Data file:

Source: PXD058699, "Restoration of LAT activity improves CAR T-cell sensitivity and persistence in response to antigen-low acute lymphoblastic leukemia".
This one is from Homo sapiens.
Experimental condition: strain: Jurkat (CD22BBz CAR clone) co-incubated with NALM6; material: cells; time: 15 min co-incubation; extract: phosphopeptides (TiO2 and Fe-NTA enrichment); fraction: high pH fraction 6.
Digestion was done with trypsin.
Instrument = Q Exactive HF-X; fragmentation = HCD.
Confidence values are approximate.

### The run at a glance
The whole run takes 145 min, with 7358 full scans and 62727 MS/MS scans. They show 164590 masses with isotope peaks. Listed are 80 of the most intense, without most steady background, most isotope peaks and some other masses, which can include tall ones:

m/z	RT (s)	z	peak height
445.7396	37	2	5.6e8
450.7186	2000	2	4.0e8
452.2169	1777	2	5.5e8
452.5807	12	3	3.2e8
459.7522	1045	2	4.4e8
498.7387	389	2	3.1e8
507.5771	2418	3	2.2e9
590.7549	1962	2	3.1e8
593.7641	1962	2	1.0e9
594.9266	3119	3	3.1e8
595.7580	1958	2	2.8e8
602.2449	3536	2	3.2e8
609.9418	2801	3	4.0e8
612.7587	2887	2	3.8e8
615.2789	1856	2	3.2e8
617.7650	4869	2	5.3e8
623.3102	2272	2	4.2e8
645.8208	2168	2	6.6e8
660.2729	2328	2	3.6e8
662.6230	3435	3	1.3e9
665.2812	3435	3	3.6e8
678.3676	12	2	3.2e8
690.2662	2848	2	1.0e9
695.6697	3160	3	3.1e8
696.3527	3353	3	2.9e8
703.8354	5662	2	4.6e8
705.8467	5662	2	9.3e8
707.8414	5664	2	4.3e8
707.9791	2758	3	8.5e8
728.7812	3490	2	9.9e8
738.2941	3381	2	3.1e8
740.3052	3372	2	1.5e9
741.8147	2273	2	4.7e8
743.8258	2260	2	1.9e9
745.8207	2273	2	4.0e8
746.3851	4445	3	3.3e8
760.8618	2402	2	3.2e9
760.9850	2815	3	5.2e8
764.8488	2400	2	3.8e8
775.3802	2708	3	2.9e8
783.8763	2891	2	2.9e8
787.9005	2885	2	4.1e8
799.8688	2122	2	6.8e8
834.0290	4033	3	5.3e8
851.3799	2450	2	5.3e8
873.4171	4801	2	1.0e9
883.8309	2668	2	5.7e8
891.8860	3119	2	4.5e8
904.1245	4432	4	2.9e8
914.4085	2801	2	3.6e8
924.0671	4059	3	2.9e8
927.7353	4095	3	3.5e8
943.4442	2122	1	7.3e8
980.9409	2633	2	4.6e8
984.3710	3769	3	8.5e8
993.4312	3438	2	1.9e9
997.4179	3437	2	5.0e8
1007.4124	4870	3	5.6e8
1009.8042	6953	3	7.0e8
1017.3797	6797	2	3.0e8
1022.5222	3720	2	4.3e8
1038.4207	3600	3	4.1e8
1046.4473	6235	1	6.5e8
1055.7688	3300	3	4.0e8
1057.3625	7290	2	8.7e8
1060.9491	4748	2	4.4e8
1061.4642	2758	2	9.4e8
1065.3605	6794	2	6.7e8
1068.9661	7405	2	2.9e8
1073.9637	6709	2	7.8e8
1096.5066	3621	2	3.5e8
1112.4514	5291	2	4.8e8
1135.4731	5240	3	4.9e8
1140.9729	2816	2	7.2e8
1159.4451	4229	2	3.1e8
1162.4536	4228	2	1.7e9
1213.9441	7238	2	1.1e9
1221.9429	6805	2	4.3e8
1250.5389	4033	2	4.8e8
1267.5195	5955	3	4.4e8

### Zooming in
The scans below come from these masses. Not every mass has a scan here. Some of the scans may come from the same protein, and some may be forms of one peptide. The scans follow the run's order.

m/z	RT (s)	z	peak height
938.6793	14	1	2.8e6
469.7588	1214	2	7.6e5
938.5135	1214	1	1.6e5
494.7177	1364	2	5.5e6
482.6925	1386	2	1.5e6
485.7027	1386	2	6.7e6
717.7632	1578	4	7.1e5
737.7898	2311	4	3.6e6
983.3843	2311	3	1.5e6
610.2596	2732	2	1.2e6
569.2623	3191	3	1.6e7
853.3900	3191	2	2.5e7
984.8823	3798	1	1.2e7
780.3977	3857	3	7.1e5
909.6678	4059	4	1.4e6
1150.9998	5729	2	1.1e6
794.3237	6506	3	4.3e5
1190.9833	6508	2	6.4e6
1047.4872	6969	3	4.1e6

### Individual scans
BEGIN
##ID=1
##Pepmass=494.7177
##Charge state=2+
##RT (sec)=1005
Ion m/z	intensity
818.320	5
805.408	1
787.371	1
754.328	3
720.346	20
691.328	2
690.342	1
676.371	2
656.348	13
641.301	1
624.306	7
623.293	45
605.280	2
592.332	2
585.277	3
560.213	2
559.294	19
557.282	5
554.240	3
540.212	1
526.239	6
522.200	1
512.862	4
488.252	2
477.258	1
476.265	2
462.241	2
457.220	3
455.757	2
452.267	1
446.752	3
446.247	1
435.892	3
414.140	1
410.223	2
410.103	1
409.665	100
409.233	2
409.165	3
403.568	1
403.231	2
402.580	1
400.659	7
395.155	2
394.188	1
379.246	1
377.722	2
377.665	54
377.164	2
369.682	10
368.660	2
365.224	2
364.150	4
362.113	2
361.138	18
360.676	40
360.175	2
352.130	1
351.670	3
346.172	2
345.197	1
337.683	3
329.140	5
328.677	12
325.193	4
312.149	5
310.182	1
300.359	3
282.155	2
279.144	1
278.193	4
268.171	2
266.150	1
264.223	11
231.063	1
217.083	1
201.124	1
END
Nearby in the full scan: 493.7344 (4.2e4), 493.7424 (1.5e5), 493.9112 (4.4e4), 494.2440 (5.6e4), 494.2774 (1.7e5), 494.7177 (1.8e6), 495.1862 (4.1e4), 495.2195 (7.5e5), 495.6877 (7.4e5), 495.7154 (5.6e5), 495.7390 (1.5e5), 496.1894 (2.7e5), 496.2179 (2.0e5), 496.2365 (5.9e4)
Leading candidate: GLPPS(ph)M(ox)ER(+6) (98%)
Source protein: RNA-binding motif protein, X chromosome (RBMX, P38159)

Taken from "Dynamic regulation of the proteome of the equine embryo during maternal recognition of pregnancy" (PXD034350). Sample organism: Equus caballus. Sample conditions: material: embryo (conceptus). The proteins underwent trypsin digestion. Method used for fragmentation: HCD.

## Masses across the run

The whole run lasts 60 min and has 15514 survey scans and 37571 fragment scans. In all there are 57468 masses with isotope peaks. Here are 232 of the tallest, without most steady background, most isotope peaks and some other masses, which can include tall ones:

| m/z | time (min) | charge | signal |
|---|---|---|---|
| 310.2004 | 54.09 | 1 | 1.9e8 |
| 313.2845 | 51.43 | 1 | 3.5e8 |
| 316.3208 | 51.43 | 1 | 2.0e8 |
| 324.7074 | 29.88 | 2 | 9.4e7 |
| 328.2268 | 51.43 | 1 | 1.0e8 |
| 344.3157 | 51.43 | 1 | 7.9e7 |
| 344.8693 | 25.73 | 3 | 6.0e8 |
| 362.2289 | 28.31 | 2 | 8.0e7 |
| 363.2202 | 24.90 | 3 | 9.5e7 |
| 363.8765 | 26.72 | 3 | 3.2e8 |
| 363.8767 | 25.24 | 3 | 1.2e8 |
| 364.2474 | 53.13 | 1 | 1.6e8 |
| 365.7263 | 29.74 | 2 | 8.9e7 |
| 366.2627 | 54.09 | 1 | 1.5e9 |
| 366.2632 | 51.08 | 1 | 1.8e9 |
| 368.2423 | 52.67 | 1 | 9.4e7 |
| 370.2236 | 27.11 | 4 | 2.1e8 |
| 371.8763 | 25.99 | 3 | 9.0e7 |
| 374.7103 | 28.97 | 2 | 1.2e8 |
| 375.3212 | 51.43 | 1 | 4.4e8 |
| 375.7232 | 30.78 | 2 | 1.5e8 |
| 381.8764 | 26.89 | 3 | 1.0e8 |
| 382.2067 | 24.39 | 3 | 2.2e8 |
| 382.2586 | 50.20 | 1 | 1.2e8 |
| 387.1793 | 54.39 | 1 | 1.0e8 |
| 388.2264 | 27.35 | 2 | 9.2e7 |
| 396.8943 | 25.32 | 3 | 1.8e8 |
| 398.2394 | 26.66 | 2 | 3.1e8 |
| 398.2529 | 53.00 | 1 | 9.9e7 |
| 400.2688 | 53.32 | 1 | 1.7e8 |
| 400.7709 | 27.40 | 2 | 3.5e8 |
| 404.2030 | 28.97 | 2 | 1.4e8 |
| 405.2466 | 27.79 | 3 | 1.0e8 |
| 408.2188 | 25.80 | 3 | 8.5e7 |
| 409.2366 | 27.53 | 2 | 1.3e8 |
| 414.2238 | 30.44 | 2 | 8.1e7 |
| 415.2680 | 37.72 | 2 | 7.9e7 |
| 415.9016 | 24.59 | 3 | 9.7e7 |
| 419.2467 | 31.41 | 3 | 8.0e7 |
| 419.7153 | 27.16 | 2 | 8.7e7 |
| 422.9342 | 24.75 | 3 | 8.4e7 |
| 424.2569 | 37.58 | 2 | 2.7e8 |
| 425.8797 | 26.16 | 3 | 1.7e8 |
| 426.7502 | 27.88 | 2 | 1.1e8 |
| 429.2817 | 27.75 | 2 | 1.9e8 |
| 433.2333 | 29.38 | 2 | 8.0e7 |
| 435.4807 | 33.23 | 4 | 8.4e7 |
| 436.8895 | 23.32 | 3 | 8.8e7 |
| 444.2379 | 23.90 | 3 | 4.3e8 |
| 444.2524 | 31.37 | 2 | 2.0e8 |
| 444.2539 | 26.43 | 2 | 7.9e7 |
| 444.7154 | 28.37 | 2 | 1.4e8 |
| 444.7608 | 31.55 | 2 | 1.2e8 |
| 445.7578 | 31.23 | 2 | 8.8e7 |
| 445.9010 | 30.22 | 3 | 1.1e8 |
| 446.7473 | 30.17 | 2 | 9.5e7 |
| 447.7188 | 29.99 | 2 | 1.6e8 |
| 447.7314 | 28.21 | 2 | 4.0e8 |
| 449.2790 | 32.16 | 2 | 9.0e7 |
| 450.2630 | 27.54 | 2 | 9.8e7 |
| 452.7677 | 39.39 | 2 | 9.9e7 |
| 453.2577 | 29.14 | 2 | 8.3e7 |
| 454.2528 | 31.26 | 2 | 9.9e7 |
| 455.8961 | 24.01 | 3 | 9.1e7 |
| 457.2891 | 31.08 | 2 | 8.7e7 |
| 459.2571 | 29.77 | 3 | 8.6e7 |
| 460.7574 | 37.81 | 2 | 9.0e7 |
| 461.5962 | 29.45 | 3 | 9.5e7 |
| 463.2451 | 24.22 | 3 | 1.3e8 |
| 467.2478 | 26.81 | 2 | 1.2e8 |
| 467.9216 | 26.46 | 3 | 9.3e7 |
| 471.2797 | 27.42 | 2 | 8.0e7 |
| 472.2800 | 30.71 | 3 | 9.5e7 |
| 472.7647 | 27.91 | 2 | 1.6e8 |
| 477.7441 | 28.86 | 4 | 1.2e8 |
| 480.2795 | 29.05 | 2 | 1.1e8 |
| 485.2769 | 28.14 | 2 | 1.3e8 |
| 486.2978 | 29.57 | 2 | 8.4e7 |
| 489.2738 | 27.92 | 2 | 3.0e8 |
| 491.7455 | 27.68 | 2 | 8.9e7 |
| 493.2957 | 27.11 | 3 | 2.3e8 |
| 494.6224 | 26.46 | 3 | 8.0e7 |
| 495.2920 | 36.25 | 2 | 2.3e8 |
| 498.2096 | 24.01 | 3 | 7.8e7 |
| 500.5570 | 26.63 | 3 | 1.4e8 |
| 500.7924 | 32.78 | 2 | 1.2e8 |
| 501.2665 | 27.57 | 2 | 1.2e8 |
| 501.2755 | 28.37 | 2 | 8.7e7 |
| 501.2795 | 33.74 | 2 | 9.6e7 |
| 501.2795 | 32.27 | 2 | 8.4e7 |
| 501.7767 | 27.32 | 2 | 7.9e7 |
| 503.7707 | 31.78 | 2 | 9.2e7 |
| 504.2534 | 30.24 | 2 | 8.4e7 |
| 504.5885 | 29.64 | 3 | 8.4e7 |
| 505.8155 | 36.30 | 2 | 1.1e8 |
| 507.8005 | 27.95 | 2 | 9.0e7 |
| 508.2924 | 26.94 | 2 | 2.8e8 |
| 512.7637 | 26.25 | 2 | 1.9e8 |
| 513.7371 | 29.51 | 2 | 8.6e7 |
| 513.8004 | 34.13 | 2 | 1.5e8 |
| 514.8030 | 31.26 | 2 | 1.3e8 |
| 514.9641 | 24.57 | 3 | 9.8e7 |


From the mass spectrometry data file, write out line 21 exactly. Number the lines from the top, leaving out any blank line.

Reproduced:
602.2449	3536	2	3.2e8